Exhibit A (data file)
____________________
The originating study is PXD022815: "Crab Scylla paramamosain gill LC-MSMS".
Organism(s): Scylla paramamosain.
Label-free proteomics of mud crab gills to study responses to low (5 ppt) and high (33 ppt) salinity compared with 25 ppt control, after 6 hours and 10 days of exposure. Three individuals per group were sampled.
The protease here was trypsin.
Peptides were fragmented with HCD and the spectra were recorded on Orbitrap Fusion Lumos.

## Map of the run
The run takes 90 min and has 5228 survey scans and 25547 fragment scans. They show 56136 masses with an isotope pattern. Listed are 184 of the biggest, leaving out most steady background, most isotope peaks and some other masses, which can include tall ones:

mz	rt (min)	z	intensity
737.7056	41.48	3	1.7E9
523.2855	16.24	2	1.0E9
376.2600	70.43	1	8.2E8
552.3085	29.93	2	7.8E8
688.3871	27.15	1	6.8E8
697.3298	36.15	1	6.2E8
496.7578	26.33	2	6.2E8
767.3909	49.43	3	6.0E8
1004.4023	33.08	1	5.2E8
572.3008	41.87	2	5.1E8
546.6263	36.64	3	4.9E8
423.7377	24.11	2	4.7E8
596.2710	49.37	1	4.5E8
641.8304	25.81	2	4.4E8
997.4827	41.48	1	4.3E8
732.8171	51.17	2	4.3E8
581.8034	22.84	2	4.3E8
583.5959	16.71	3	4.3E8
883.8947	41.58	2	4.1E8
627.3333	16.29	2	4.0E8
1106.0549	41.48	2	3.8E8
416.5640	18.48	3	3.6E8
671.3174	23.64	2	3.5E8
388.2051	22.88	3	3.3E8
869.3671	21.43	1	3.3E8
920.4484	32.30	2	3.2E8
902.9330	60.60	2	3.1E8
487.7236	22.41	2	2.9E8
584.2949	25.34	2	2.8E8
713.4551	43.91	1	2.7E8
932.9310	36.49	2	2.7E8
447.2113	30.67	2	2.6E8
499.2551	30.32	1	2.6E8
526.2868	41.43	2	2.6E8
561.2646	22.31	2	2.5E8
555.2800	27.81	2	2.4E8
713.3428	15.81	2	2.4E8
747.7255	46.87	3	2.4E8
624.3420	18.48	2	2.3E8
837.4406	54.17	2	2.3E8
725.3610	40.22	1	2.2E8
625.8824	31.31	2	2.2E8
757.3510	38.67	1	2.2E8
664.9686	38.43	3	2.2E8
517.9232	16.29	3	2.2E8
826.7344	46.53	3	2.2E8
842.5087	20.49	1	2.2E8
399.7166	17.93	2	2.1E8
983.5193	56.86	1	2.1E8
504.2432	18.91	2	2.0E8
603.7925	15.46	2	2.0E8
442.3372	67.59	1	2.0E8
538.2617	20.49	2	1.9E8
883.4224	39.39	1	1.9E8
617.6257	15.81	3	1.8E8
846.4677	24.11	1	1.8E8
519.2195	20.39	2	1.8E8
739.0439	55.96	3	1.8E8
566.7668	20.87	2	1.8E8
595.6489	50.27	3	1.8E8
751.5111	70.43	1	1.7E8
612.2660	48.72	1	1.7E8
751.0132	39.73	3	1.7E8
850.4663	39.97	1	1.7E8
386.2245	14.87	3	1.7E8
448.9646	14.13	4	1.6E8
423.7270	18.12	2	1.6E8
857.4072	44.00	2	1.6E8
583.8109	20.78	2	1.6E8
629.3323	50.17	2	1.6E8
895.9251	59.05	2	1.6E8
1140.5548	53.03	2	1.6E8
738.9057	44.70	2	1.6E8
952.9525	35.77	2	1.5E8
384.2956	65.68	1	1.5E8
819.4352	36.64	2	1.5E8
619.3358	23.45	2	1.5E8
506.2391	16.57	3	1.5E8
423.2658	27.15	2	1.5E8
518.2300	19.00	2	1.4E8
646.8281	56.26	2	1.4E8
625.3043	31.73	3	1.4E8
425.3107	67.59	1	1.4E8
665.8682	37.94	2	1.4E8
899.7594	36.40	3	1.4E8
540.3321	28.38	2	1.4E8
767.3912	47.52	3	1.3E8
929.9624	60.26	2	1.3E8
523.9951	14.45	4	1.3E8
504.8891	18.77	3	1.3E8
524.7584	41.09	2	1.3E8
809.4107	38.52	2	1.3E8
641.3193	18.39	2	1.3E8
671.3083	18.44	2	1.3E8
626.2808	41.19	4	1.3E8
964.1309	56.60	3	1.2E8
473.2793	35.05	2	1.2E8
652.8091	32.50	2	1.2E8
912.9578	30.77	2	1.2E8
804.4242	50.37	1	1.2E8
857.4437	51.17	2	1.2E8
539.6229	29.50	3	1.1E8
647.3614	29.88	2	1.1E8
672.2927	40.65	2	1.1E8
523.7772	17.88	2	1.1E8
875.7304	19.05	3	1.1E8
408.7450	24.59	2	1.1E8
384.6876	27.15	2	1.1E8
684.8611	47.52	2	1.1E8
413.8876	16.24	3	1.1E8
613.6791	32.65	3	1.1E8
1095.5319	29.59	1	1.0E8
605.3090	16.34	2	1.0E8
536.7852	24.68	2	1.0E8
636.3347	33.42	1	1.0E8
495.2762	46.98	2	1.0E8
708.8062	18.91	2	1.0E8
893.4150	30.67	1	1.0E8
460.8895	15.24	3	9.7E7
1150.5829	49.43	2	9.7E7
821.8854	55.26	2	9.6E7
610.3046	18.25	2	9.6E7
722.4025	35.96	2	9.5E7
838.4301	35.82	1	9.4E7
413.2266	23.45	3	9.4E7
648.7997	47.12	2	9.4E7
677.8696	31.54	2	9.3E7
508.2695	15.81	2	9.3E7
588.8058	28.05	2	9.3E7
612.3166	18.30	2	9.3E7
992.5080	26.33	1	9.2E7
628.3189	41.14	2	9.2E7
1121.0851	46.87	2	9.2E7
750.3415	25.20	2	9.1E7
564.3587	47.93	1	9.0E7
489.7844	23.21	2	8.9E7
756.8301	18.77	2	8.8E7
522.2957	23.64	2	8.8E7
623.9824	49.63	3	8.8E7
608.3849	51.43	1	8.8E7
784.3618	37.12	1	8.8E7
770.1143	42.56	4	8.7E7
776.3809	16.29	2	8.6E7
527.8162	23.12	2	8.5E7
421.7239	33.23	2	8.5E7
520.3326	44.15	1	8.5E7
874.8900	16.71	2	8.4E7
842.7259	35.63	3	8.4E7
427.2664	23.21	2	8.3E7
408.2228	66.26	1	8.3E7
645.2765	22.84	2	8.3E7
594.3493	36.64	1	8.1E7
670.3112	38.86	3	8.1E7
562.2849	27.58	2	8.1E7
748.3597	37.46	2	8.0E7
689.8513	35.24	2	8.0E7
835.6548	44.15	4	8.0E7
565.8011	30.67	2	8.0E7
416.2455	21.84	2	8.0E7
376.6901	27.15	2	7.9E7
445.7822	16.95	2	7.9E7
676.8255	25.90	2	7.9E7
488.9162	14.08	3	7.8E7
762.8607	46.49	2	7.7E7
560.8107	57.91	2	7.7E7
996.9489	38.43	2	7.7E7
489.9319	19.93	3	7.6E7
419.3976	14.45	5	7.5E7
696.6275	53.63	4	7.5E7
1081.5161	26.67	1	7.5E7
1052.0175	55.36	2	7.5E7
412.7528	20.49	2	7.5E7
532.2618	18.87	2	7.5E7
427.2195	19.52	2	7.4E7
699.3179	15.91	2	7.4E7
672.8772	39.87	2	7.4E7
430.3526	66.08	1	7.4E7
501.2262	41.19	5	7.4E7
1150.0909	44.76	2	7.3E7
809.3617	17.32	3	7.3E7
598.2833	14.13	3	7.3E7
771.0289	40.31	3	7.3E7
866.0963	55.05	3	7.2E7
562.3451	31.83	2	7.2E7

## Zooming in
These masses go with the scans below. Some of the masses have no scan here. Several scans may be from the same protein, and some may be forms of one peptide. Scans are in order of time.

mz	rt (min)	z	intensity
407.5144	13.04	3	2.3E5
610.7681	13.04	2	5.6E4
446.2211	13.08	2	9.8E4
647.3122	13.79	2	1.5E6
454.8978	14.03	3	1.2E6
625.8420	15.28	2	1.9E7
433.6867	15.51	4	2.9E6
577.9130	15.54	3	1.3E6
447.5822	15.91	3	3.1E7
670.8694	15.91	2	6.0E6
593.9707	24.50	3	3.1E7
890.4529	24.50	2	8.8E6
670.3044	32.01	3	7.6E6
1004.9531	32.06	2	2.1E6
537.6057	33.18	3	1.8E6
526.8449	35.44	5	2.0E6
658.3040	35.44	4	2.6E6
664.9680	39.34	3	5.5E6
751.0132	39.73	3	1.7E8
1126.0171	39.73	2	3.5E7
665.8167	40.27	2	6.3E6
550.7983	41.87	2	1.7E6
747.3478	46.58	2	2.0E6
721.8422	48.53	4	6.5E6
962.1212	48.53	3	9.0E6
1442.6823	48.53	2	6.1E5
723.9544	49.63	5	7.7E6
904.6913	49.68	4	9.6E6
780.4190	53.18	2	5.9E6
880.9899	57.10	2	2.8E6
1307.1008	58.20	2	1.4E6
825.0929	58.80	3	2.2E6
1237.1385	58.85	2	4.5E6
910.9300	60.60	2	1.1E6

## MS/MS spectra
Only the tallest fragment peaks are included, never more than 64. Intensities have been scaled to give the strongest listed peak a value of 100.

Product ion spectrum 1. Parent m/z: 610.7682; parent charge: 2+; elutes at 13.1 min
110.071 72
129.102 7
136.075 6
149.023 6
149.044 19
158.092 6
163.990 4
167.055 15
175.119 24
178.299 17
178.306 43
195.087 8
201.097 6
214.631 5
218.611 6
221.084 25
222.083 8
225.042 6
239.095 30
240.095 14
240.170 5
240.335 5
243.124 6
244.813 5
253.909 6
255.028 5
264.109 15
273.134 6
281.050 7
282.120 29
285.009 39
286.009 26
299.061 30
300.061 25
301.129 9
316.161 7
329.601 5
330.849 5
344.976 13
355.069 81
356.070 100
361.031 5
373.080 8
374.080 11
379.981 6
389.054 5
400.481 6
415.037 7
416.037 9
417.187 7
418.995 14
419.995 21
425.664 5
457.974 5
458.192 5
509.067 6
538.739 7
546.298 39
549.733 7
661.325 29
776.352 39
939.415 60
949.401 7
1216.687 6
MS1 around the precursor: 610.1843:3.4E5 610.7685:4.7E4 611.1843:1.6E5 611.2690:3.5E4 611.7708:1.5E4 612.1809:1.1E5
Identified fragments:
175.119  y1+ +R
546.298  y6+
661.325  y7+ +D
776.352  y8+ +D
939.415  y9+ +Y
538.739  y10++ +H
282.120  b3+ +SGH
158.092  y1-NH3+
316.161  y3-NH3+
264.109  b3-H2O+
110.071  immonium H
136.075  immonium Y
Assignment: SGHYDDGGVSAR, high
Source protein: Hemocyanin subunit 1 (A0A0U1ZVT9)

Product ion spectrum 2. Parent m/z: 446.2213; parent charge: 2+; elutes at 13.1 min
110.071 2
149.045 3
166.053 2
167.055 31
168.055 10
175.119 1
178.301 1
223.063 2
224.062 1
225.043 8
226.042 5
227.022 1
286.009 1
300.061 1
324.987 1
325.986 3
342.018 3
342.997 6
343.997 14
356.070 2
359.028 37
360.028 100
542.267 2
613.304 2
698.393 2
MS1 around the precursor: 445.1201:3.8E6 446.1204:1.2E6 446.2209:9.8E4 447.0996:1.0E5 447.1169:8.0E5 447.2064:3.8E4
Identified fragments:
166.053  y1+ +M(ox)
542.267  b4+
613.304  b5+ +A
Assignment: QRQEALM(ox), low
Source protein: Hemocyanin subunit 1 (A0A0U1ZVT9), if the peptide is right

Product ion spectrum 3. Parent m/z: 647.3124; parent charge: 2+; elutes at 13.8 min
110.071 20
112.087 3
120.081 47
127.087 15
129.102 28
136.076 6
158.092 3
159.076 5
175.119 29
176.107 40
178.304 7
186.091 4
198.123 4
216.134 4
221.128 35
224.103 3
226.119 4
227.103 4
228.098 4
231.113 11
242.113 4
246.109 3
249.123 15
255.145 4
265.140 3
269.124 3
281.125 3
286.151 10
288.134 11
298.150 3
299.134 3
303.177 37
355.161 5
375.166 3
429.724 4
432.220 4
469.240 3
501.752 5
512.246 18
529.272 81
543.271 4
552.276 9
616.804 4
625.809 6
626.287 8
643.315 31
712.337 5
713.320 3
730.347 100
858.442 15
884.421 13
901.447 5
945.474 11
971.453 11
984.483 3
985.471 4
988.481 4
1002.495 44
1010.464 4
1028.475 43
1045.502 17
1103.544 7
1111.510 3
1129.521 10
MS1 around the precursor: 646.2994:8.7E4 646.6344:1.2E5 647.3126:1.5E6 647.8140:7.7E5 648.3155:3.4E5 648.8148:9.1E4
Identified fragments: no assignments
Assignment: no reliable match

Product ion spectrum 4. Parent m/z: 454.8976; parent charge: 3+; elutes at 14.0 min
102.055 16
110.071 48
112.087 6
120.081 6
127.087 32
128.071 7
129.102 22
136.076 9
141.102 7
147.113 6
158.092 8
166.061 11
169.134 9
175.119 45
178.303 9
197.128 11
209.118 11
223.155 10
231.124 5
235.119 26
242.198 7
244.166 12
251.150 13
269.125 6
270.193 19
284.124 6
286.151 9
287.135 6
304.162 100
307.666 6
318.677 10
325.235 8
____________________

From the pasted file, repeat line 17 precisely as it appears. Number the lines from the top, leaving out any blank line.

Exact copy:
1004.4023	33.08	1	5.2E8